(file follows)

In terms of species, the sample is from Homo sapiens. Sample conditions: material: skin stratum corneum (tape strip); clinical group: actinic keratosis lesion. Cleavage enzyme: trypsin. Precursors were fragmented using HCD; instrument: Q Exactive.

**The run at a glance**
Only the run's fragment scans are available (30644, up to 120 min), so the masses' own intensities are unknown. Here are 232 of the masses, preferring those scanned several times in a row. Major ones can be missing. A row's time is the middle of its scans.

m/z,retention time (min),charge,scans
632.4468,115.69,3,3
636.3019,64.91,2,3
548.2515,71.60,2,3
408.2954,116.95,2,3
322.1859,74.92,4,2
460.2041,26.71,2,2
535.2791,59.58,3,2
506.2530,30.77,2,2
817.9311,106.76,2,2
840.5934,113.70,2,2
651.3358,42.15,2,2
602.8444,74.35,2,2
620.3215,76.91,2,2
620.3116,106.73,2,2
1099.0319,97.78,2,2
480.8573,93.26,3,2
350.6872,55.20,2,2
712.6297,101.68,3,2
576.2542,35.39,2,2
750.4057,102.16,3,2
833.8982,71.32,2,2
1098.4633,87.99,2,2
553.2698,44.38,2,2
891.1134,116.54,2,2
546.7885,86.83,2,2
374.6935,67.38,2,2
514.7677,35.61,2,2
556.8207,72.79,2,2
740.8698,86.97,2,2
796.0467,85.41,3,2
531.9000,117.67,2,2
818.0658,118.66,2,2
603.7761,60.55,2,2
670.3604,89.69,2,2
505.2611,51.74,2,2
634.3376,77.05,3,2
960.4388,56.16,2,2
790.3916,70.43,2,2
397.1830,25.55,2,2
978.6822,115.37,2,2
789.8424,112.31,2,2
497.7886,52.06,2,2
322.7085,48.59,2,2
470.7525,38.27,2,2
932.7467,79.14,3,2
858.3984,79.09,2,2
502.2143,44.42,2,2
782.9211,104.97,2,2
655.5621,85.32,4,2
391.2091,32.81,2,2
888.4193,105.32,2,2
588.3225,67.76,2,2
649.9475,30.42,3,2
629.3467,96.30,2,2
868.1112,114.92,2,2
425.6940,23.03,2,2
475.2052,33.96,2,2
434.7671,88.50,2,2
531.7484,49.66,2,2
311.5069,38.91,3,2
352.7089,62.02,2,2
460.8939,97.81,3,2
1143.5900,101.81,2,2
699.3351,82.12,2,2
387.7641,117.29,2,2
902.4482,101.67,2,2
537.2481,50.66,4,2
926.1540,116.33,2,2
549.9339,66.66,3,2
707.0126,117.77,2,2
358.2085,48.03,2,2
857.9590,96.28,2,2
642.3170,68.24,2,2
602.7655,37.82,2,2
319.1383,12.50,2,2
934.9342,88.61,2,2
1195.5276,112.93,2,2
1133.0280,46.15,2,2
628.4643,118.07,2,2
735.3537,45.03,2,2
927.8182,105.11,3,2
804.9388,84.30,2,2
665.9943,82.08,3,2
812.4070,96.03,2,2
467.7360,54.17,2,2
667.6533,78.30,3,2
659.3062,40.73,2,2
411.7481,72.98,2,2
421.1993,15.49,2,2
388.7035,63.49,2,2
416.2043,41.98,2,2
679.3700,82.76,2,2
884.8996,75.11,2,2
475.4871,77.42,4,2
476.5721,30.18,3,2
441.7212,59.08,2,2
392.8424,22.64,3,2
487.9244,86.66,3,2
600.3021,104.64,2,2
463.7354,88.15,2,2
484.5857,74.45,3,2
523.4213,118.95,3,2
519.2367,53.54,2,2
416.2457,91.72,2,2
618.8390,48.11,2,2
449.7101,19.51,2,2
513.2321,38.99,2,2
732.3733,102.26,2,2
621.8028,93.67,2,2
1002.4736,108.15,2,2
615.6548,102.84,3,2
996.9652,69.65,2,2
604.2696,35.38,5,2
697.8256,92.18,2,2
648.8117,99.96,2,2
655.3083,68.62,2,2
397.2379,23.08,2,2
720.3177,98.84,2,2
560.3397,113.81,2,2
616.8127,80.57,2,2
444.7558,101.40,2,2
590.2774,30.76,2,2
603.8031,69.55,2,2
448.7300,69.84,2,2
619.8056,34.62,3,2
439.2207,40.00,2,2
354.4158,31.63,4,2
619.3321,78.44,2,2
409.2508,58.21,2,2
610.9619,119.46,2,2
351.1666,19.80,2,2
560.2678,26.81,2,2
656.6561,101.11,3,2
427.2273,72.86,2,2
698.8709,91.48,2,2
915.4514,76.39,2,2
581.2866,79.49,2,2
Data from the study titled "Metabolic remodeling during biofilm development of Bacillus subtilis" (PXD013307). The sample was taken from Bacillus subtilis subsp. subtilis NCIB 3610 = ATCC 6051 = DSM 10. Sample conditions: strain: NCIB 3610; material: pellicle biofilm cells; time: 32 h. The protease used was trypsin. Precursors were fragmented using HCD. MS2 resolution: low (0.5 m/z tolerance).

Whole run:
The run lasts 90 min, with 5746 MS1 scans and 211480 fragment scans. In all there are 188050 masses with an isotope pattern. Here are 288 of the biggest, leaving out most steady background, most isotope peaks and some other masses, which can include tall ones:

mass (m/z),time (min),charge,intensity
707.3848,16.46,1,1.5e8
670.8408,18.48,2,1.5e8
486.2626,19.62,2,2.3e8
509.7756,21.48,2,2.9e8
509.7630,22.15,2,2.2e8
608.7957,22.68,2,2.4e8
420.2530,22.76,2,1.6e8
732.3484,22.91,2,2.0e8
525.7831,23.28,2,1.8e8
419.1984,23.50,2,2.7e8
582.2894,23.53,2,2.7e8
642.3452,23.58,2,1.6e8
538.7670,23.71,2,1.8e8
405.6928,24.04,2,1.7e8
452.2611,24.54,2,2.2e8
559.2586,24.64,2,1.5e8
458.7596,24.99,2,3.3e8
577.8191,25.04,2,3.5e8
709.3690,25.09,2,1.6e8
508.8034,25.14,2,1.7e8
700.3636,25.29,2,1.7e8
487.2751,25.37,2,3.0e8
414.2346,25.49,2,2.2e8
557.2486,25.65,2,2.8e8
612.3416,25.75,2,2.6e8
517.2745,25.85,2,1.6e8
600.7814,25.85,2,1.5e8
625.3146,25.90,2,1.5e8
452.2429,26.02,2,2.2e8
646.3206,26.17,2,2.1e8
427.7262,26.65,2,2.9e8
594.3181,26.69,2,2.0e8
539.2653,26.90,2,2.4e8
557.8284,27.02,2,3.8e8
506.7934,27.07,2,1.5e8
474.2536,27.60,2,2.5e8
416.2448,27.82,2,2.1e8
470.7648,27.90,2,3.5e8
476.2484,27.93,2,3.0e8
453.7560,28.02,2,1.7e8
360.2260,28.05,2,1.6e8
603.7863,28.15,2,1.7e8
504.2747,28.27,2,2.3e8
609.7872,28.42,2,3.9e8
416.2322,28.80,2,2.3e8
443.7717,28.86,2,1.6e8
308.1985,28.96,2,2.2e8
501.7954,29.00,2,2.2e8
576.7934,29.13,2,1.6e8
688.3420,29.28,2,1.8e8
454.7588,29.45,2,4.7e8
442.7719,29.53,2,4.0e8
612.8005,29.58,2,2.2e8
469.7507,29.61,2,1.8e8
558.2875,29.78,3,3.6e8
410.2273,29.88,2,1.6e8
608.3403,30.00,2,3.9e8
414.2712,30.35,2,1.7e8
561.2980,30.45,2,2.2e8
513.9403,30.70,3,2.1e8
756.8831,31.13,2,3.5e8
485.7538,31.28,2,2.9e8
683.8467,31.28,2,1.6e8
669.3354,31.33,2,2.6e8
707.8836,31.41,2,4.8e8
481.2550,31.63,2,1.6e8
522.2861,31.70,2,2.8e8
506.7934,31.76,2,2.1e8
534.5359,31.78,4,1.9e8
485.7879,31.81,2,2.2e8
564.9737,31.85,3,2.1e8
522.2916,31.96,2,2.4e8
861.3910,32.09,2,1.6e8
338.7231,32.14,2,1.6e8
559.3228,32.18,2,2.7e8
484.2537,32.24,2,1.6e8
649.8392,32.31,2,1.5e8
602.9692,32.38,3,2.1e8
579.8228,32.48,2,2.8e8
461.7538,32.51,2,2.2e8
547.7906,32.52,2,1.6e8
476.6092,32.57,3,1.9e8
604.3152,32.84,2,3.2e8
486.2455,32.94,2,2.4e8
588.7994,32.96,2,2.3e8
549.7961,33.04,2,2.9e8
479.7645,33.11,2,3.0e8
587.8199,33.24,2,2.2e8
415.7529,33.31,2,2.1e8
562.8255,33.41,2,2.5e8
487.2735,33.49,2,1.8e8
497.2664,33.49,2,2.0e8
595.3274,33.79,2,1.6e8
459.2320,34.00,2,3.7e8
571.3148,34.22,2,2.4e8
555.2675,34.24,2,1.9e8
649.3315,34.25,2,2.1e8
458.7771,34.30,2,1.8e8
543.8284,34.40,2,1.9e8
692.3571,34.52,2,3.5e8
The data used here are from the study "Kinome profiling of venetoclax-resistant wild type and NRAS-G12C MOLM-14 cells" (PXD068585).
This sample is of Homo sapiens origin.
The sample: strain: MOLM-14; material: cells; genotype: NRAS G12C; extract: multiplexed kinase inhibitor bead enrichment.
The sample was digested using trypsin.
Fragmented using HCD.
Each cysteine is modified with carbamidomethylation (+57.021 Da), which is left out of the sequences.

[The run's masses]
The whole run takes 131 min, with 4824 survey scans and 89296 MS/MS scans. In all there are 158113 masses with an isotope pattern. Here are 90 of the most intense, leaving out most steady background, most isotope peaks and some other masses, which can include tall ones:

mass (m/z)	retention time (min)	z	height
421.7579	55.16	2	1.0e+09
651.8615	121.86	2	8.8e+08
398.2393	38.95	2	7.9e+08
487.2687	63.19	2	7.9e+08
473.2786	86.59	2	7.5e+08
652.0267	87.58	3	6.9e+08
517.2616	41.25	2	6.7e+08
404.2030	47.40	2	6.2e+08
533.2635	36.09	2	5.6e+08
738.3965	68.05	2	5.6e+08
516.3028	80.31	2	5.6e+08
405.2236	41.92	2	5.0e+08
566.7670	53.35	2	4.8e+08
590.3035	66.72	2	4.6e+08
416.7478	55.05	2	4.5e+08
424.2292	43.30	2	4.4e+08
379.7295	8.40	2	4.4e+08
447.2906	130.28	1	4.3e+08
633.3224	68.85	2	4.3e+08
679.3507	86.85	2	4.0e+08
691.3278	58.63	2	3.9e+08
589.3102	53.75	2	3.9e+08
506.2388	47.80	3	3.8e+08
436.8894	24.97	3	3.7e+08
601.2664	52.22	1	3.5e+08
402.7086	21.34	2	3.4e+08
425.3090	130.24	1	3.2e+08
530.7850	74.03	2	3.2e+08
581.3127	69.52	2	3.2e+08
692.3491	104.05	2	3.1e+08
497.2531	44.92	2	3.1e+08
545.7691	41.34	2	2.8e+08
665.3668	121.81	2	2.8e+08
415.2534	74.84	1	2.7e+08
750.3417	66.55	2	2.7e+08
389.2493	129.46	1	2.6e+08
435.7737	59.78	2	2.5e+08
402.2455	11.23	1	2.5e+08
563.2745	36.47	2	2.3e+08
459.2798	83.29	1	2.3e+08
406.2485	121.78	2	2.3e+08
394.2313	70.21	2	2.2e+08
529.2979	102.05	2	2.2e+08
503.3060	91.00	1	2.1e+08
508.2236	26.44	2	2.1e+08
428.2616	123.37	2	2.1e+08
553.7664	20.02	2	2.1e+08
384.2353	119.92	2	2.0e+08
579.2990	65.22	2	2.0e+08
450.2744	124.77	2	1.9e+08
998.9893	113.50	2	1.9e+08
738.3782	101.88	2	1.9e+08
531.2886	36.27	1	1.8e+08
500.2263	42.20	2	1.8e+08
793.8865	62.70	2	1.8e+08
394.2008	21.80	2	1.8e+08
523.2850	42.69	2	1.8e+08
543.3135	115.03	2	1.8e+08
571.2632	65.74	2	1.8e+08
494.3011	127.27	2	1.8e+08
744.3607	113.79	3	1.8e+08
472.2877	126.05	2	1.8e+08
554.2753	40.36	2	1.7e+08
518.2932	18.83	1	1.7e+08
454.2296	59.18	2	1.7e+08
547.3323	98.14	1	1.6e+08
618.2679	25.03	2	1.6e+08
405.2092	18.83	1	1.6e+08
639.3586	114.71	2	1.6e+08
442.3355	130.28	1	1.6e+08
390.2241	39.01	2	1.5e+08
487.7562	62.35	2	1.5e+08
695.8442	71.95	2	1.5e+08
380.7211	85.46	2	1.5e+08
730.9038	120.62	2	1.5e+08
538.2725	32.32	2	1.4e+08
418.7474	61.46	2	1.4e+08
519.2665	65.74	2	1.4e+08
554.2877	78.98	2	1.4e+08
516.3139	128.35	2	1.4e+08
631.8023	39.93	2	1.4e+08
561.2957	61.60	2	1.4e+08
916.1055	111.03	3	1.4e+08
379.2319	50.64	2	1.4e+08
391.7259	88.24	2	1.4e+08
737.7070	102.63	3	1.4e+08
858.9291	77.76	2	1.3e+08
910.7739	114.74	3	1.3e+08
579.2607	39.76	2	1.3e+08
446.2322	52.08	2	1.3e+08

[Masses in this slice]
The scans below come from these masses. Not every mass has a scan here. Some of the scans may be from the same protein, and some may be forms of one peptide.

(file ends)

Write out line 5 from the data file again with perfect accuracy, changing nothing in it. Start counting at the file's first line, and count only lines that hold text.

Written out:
632.4468,115.69,3,3